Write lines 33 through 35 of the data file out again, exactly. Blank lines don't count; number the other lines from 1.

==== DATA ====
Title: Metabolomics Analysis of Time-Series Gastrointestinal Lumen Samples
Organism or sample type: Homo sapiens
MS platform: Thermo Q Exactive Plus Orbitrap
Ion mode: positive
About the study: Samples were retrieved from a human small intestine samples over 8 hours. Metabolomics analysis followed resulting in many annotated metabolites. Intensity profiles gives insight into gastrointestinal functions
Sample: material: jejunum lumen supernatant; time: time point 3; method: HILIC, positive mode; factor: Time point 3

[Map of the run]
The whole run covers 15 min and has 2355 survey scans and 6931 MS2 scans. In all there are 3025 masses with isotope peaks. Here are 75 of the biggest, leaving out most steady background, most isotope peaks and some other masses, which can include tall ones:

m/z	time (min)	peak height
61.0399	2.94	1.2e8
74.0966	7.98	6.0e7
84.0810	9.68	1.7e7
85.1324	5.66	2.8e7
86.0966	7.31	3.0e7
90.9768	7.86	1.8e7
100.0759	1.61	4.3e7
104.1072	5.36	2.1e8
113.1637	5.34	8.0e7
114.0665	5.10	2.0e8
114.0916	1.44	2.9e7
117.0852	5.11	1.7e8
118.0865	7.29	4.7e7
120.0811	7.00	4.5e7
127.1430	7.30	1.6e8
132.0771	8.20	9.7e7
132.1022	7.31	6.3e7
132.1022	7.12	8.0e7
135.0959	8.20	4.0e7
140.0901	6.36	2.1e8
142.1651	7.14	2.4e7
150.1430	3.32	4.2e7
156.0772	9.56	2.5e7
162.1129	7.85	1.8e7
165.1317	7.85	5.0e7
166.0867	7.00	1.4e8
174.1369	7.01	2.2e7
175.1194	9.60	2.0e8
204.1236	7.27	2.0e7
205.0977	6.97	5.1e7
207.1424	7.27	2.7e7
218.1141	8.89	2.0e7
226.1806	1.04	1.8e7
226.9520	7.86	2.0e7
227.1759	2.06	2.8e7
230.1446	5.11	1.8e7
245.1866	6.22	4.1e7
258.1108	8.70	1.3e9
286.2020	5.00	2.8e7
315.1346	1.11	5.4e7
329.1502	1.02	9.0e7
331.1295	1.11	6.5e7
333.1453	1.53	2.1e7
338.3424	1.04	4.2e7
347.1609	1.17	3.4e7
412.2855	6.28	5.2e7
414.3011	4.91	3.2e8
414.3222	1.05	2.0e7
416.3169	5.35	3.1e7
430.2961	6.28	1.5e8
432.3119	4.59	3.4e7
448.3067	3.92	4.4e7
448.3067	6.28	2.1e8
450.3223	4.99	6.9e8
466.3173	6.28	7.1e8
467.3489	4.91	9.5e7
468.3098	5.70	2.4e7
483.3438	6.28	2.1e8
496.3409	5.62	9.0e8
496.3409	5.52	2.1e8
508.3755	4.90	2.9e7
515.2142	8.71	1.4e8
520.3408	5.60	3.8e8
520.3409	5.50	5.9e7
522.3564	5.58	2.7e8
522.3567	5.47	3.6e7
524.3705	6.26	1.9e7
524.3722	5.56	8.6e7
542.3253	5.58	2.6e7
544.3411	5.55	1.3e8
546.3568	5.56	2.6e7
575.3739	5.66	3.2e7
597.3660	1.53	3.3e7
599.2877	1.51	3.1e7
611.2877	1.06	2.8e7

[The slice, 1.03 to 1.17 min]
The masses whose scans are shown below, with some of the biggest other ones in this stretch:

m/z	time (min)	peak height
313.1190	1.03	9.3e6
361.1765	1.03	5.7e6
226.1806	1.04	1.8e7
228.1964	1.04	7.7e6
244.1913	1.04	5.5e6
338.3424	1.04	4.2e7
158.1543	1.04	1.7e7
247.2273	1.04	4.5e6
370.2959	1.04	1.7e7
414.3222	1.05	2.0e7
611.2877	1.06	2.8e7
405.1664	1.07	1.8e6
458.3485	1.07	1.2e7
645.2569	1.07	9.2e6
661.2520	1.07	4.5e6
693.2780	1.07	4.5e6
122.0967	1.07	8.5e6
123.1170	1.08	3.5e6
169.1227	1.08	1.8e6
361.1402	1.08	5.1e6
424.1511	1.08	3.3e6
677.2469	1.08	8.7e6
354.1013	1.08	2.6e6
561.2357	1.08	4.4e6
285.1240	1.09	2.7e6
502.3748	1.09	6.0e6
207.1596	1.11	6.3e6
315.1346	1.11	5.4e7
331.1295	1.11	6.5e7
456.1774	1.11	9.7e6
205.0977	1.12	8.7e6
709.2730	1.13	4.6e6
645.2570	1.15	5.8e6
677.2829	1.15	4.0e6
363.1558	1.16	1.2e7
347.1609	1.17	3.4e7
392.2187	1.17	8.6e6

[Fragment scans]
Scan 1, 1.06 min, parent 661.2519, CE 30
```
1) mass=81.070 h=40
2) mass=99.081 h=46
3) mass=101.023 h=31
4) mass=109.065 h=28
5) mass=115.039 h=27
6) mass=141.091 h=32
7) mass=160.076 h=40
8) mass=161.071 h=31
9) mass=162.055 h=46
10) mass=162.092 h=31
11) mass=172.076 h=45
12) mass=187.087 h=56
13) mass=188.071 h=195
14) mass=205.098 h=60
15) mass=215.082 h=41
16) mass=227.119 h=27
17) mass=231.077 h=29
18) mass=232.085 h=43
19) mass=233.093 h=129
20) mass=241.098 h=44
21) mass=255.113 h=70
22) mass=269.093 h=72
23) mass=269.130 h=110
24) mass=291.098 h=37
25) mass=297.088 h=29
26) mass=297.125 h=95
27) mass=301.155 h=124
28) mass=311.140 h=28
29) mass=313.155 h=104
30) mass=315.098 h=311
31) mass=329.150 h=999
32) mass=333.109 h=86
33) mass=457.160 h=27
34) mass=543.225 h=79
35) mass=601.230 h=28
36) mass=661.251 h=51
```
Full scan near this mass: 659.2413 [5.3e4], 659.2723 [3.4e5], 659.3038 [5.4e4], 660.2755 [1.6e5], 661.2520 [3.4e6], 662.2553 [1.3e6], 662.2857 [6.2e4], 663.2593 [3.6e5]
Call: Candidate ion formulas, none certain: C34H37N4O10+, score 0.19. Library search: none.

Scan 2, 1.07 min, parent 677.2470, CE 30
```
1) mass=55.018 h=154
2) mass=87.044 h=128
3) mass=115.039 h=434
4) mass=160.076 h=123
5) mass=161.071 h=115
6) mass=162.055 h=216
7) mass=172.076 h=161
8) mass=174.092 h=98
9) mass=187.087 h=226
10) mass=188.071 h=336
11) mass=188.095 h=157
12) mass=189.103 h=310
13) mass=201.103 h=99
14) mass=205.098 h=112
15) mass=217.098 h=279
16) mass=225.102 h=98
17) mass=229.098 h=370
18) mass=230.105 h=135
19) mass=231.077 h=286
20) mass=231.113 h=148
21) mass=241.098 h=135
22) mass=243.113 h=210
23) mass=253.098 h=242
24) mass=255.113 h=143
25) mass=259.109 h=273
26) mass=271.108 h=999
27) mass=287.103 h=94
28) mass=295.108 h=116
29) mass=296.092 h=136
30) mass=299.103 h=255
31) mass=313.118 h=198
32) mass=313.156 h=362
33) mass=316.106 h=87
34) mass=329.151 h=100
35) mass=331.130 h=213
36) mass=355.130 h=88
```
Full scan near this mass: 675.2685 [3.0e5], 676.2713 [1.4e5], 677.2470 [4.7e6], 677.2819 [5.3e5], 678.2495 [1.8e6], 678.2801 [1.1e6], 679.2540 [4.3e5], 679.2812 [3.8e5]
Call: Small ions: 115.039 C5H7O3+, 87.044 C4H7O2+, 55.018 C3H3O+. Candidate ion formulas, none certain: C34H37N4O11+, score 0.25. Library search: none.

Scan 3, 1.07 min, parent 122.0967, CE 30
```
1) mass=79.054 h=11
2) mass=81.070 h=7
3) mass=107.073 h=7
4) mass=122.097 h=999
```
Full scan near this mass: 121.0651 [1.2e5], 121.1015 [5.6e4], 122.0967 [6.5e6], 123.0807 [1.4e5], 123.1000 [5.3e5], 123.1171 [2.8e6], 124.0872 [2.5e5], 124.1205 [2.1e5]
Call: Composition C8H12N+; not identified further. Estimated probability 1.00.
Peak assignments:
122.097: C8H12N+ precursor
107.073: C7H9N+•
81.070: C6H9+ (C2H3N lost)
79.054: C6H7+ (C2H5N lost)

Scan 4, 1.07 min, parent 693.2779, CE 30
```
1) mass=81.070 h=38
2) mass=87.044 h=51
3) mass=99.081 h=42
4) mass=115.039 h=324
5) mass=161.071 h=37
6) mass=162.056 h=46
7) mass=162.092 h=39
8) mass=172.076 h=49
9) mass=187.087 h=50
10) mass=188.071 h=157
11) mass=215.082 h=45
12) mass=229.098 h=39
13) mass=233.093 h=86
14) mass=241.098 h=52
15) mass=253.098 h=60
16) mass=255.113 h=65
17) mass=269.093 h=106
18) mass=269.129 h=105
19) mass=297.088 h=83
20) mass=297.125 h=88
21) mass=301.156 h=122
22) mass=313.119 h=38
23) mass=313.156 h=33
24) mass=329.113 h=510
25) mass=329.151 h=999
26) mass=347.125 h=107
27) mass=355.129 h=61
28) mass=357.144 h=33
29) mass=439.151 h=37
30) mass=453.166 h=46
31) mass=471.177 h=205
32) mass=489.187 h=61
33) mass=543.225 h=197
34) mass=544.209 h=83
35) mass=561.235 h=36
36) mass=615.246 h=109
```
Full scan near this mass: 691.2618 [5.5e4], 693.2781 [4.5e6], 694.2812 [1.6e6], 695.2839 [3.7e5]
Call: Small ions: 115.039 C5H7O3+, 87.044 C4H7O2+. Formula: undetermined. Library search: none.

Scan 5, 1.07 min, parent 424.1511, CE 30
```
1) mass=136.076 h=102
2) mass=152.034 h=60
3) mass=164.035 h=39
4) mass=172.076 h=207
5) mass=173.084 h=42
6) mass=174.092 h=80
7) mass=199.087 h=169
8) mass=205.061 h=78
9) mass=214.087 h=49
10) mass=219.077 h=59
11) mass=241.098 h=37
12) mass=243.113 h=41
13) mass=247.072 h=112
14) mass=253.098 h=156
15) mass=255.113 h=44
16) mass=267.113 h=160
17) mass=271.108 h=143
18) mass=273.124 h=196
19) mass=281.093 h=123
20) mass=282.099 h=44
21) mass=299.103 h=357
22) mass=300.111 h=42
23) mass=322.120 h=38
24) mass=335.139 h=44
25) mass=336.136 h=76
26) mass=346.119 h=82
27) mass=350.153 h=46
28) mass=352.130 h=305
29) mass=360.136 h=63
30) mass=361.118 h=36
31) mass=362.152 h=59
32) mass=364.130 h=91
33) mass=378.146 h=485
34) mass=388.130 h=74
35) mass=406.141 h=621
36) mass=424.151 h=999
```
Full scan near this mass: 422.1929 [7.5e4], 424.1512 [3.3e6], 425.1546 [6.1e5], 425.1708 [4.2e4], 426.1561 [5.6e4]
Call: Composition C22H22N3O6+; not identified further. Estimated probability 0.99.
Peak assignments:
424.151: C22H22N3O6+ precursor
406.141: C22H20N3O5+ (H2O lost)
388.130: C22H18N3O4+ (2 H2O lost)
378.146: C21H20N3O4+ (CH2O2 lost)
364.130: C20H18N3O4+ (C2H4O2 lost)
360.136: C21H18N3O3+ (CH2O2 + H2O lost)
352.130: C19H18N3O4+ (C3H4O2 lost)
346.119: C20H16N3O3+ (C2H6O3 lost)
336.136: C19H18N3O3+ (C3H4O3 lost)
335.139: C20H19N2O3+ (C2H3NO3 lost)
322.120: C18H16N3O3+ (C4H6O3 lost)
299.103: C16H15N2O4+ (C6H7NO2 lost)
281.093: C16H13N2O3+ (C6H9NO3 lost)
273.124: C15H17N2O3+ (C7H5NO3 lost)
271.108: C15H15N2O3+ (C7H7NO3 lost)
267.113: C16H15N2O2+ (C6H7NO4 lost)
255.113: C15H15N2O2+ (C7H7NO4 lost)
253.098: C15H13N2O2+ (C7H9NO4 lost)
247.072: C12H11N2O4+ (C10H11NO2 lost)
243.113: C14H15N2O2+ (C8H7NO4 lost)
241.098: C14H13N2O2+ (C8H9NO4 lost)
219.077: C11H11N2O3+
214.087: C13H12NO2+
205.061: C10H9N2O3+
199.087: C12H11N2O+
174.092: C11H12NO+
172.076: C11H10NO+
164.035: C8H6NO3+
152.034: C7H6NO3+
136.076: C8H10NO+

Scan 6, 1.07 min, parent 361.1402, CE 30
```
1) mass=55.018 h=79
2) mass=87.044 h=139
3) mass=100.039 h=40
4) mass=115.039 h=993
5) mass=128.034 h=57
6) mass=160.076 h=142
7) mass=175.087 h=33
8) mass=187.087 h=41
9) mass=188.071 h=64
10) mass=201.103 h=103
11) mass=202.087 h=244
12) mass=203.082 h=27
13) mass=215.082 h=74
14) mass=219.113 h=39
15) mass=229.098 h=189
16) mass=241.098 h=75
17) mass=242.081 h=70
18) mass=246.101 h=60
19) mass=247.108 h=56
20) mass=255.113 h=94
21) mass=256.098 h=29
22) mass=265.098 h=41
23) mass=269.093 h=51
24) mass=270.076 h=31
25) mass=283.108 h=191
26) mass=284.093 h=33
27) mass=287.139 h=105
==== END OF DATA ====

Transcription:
162.1129	7.85	1.8e7
165.1317	7.85	5.0e7
166.0867	7.00	1.4e8